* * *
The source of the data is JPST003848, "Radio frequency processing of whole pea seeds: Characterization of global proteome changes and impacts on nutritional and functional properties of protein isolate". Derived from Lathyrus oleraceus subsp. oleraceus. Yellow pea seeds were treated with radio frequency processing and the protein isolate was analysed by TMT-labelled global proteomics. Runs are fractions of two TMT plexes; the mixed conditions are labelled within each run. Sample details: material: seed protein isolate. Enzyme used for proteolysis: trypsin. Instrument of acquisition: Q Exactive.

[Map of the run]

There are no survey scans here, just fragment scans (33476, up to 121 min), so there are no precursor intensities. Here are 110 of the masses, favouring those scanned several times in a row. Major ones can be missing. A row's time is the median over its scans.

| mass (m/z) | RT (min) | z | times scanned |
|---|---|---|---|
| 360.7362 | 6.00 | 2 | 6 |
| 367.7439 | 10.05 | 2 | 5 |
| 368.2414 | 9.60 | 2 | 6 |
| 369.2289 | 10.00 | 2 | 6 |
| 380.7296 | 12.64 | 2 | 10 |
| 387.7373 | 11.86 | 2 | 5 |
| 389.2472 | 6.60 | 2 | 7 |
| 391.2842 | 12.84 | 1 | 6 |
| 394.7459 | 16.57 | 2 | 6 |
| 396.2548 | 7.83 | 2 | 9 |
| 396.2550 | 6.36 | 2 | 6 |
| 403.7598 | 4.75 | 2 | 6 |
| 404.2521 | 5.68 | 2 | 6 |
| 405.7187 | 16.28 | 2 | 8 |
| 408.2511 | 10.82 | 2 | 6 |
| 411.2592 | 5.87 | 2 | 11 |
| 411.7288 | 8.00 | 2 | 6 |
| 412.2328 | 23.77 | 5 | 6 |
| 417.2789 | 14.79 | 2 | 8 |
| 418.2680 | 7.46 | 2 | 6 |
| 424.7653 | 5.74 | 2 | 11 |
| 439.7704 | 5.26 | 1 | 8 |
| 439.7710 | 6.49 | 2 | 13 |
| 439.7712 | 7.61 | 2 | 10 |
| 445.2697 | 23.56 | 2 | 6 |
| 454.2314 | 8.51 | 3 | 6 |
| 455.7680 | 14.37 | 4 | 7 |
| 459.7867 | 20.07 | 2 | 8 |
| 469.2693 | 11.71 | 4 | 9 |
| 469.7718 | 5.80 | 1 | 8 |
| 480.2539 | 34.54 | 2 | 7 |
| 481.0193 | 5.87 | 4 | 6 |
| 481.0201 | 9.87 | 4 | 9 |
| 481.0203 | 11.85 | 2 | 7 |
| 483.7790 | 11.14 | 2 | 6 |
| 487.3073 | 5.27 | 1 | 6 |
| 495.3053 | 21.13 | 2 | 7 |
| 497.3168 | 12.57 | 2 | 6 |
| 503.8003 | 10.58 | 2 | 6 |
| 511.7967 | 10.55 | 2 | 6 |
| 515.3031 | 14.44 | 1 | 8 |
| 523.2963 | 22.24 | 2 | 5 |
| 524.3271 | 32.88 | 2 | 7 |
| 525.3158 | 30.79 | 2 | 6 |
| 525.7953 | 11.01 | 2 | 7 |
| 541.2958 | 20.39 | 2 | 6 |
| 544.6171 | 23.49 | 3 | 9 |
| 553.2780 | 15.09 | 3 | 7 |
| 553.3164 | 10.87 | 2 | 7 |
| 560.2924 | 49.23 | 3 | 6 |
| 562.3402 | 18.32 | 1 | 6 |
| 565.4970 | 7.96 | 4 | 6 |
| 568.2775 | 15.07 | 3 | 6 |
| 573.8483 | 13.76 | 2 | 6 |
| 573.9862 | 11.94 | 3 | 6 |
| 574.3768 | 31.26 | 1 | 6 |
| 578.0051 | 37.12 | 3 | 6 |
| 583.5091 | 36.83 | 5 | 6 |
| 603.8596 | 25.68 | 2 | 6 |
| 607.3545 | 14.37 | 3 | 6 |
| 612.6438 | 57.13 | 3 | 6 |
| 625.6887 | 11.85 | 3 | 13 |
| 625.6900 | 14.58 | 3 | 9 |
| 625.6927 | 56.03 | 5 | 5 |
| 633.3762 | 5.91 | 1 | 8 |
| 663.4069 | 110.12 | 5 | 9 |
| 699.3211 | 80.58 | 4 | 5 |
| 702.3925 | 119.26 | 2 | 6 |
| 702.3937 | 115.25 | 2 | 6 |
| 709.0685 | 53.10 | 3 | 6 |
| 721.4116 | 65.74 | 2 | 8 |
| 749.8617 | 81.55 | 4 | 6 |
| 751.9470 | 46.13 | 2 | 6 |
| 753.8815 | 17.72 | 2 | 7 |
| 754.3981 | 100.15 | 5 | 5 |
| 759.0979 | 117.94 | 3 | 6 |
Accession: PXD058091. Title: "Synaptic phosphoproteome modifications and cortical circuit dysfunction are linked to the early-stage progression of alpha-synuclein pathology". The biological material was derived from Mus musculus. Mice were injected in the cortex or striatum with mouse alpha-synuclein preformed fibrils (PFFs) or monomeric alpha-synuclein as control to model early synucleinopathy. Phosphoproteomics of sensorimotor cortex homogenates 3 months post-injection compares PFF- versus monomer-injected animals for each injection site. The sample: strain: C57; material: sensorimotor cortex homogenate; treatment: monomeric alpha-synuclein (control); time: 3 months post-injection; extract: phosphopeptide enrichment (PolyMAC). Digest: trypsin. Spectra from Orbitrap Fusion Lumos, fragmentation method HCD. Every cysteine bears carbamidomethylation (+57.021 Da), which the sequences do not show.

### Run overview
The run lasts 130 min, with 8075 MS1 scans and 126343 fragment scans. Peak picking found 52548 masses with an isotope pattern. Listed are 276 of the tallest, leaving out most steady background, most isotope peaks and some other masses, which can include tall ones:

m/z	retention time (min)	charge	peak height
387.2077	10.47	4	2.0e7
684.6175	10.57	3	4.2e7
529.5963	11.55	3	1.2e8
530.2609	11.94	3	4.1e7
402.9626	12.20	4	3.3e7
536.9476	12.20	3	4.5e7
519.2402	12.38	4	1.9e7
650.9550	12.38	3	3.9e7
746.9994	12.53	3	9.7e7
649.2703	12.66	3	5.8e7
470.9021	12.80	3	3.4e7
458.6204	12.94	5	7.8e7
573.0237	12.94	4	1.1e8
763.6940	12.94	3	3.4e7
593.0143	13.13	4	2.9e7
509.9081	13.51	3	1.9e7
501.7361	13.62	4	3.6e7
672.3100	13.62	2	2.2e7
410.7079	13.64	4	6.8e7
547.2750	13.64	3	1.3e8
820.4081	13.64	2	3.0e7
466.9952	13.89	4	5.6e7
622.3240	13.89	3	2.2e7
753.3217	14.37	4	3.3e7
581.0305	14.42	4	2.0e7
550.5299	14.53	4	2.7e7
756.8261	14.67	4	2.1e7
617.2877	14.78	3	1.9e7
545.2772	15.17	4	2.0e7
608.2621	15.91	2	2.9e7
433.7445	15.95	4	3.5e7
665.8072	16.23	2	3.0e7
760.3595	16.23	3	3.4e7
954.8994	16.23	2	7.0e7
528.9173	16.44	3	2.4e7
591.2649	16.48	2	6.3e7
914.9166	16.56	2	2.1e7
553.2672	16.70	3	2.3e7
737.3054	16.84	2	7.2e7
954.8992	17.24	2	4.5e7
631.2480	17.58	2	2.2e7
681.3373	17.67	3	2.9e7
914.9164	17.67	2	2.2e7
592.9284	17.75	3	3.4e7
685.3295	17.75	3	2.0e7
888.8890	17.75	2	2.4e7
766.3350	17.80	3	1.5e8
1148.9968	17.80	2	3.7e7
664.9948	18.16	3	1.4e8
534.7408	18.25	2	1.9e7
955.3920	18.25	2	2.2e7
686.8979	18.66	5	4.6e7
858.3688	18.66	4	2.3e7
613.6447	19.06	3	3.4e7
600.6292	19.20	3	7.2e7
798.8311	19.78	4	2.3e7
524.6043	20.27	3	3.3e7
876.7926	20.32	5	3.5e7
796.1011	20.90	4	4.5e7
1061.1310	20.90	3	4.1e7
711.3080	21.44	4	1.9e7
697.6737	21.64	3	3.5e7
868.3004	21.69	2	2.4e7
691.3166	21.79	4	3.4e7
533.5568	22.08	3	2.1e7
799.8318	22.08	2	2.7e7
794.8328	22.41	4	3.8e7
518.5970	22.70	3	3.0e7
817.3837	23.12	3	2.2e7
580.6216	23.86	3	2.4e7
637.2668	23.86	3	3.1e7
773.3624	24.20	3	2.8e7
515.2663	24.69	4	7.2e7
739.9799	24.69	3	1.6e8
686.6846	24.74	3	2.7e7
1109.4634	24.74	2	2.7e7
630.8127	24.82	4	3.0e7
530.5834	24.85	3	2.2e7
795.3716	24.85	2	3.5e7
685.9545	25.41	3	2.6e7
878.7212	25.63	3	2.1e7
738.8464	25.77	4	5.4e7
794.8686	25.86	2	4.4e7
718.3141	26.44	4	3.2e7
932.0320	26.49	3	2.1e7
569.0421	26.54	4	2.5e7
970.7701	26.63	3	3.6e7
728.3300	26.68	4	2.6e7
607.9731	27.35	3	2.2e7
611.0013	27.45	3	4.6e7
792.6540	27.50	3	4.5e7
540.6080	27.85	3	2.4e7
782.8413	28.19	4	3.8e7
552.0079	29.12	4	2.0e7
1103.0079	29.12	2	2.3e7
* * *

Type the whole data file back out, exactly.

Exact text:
The source of the data is JPST003848, "Radio frequency processing of whole pea seeds: Characterization of global proteome changes and impacts on nutritional and functional properties of protein isolate". Derived from Lathyrus oleraceus subsp. oleraceus. Yellow pea seeds were treated with radio frequency processing and the protein isolate was analysed by TMT-labelled global proteomics. Runs are fractions of two TMT plexes; the mixed conditions are labelled within each run. Sample details: material: seed protein isolate. Enzyme used for proteolysis: trypsin. Instrument of acquisition: Q Exactive.

[Map of the run]

There are no survey scans here, just fragment scans (33476, up to 121 min), so there are no precursor intensities. Here are 110 of the masses, favouring those scanned several times in a row. Major ones can be missing. A row's time is the median over its scans.

| mass (m/z) | RT (min) | z | times scanned |
|---|---|---|---|
| 360.7362 | 6.00 | 2 | 6 |
| 367.7439 | 10.05 | 2 | 5 |
| 368.2414 | 9.60 | 2 | 6 |
| 369.2289 | 10.00 | 2 | 6 |
| 380.7296 | 12.64 | 2 | 10 |
| 387.7373 | 11.86 | 2 | 5 |
| 389.2472 | 6.60 | 2 | 7 |
| 391.2842 | 12.84 | 1 | 6 |
| 394.7459 | 16.57 | 2 | 6 |
| 396.2548 | 7.83 | 2 | 9 |
| 396.2550 | 6.36 | 2 | 6 |
| 403.7598 | 4.75 | 2 | 6 |
| 404.2521 | 5.68 | 2 | 6 |
| 405.7187 | 16.28 | 2 | 8 |
| 408.2511 | 10.82 | 2 | 6 |
| 411.2592 | 5.87 | 2 | 11 |
| 411.7288 | 8.00 | 2 | 6 |
| 412.2328 | 23.77 | 5 | 6 |
| 417.2789 | 14.79 | 2 | 8 |
| 418.2680 | 7.46 | 2 | 6 |
| 424.7653 | 5.74 | 2 | 11 |
| 439.7704 | 5.26 | 1 | 8 |
| 439.7710 | 6.49 | 2 | 13 |
| 439.7712 | 7.61 | 2 | 10 |
| 445.2697 | 23.56 | 2 | 6 |
| 454.2314 | 8.51 | 3 | 6 |
| 455.7680 | 14.37 | 4 | 7 |
| 459.7867 | 20.07 | 2 | 8 |
| 469.2693 | 11.71 | 4 | 9 |
| 469.7718 | 5.80 | 1 | 8 |
| 480.2539 | 34.54 | 2 | 7 |
| 481.0193 | 5.87 | 4 | 6 |
| 481.0201 | 9.87 | 4 | 9 |
| 481.0203 | 11.85 | 2 | 7 |
| 483.7790 | 11.14 | 2 | 6 |
| 487.3073 | 5.27 | 1 | 6 |
| 495.3053 | 21.13 | 2 | 7 |
| 497.3168 | 12.57 | 2 | 6 |
| 503.8003 | 10.58 | 2 | 6 |
| 511.7967 | 10.55 | 2 | 6 |
| 515.3031 | 14.44 | 1 | 8 |
| 523.2963 | 22.24 | 2 | 5 |
| 524.3271 | 32.88 | 2 | 7 |
| 525.3158 | 30.79 | 2 | 6 |
| 525.7953 | 11.01 | 2 | 7 |
| 541.2958 | 20.39 | 2 | 6 |
| 544.6171 | 23.49 | 3 | 9 |
| 553.2780 | 15.09 | 3 | 7 |
| 553.3164 | 10.87 | 2 | 7 |
| 560.2924 | 49.23 | 3 | 6 |
| 562.3402 | 18.32 | 1 | 6 |
| 565.4970 | 7.96 | 4 | 6 |
| 568.2775 | 15.07 | 3 | 6 |
| 573.8483 | 13.76 | 2 | 6 |
| 573.9862 | 11.94 | 3 | 6 |
| 574.3768 | 31.26 | 1 | 6 |
| 578.0051 | 37.12 | 3 | 6 |
| 583.5091 | 36.83 | 5 | 6 |
| 603.8596 | 25.68 | 2 | 6 |
| 607.3545 | 14.37 | 3 | 6 |
| 612.6438 | 57.13 | 3 | 6 |
| 625.6887 | 11.85 | 3 | 13 |
| 625.6900 | 14.58 | 3 | 9 |
| 625.6927 | 56.03 | 5 | 5 |
| 633.3762 | 5.91 | 1 | 8 |
| 663.4069 | 110.12 | 5 | 9 |
| 699.3211 | 80.58 | 4 | 5 |
| 702.3925 | 119.26 | 2 | 6 |
| 702.3937 | 115.25 | 2 | 6 |
| 709.0685 | 53.10 | 3 | 6 |
| 721.4116 | 65.74 | 2 | 8 |
| 749.8617 | 81.55 | 4 | 6 |
| 751.9470 | 46.13 | 2 | 6 |
| 753.8815 | 17.72 | 2 | 7 |
| 754.3981 | 100.15 | 5 | 5 |
| 759.0979 | 117.94 | 3 | 6 |
Accession: PXD058091. Title: "Synaptic phosphoproteome modifications and cortical circuit dysfunction are linked to the early-stage progression of alpha-synuclein pathology". The biological material was derived from Mus musculus. Mice were injected in the cortex or striatum with mouse alpha-synuclein preformed fibrils (PFFs) or monomeric alpha-synuclein as control to model early synucleinopathy. Phosphoproteomics of sensorimotor cortex homogenates 3 months post-injection compares PFF- versus monomer-injected animals for each injection site. The sample: strain: C57; material: sensorimotor cortex homogenate; treatment: monomeric alpha-synuclein (control); time: 3 months post-injection; extract: phosphopeptide enrichment (PolyMAC). Digest: trypsin. Spectra from Orbitrap Fusion Lumos, fragmentation method HCD. Every cysteine bears carbamidomethylation (+57.021 Da), which the sequences do not show.

### Run overview
The run lasts 130 min, with 8075 MS1 scans and 126343 fragment scans. Peak picking found 52548 masses with an isotope pattern. Listed are 276 of the tallest, leaving out most steady background, most isotope peaks and some other masses, which can include tall ones:

m/z	retention time (min)	charge	peak height
387.2077	10.47	4	2.0e7
684.6175	10.57	3	4.2e7
529.5963	11.55	3	1.2e8
530.2609	11.94	3	4.1e7
402.9626	12.20	4	3.3e7
536.9476	12.20	3	4.5e7
519.2402	12.38	4	1.9e7
650.9550	12.38	3	3.9e7
746.9994	12.53	3	9.7e7
649.2703	12.66	3	5.8e7
470.9021	12.80	3	3.4e7
458.6204	12.94	5	7.8e7
573.0237	12.94	4	1.1e8
763.6940	12.94	3	3.4e7
593.0143	13.13	4	2.9e7
509.9081	13.51	3	1.9e7
501.7361	13.62	4	3.6e7
672.3100	13.62	2	2.2e7
410.7079	13.64	4	6.8e7
547.2750	13.64	3	1.3e8
820.4081	13.64	2	3.0e7
466.9952	13.89	4	5.6e7
622.3240	13.89	3	2.2e7
753.3217	14.37	4	3.3e7
581.0305	14.42	4	2.0e7
550.5299	14.53	4	2.7e7
756.8261	14.67	4	2.1e7
617.2877	14.78	3	1.9e7
545.2772	15.17	4	2.0e7
608.2621	15.91	2	2.9e7
433.7445	15.95	4	3.5e7
665.8072	16.23	2	3.0e7
760.3595	16.23	3	3.4e7
954.8994	16.23	2	7.0e7
528.9173	16.44	3	2.4e7
591.2649	16.48	2	6.3e7
914.9166	16.56	2	2.1e7
553.2672	16.70	3	2.3e7
737.3054	16.84	2	7.2e7
954.8992	17.24	2	4.5e7
631.2480	17.58	2	2.2e7
681.3373	17.67	3	2.9e7
914.9164	17.67	2	2.2e7
592.9284	17.75	3	3.4e7
685.3295	17.75	3	2.0e7
888.8890	17.75	2	2.4e7
766.3350	17.80	3	1.5e8
1148.9968	17.80	2	3.7e7
664.9948	18.16	3	1.4e8
534.7408	18.25	2	1.9e7
955.3920	18.25	2	2.2e7
686.8979	18.66	5	4.6e7
858.3688	18.66	4	2.3e7
613.6447	19.06	3	3.4e7
600.6292	19.20	3	7.2e7
798.8311	19.78	4	2.3e7
524.6043	20.27	3	3.3e7
876.7926	20.32	5	3.5e7
796.1011	20.90	4	4.5e7
1061.1310	20.90	3	4.1e7
711.3080	21.44	4	1.9e7
697.6737	21.64	3	3.5e7
868.3004	21.69	2	2.4e7
691.3166	21.79	4	3.4e7
533.5568	22.08	3	2.1e7
799.8318	22.08	2	2.7e7
794.8328	22.41	4	3.8e7
518.5970	22.70	3	3.0e7
817.3837	23.12	3	2.2e7
580.6216	23.86	3	2.4e7
637.2668	23.86	3	3.1e7
773.3624	24.20	3	2.8e7
515.2663	24.69	4	7.2e7
739.9799	24.69	3	1.6e8
686.6846	24.74	3	2.7e7
1109.4634	24.74	2	2.7e7
630.8127	24.82	4	3.0e7
530.5834	24.85	3	2.2e7
795.3716	24.85	2	3.5e7
685.9545	25.41	3	2.6e7
878.7212	25.63	3	2.1e7
738.8464	25.77	4	5.4e7
794.8686	25.86	2	4.4e7
718.3141	26.44	4	3.2e7
932.0320	26.49	3	2.1e7
569.0421	26.54	4	2.5e7
970.7701	26.63	3	3.6e7
728.3300	26.68	4	2.6e7
607.9731	27.35	3	2.2e7
611.0013	27.45	3	4.6e7
792.6540	27.50	3	4.5e7
540.6080	27.85	3	2.4e7
782.8413	28.19	4	3.8e7
552.0079	29.12	4	2.0e7
1103.0079	29.12	2	2.3e7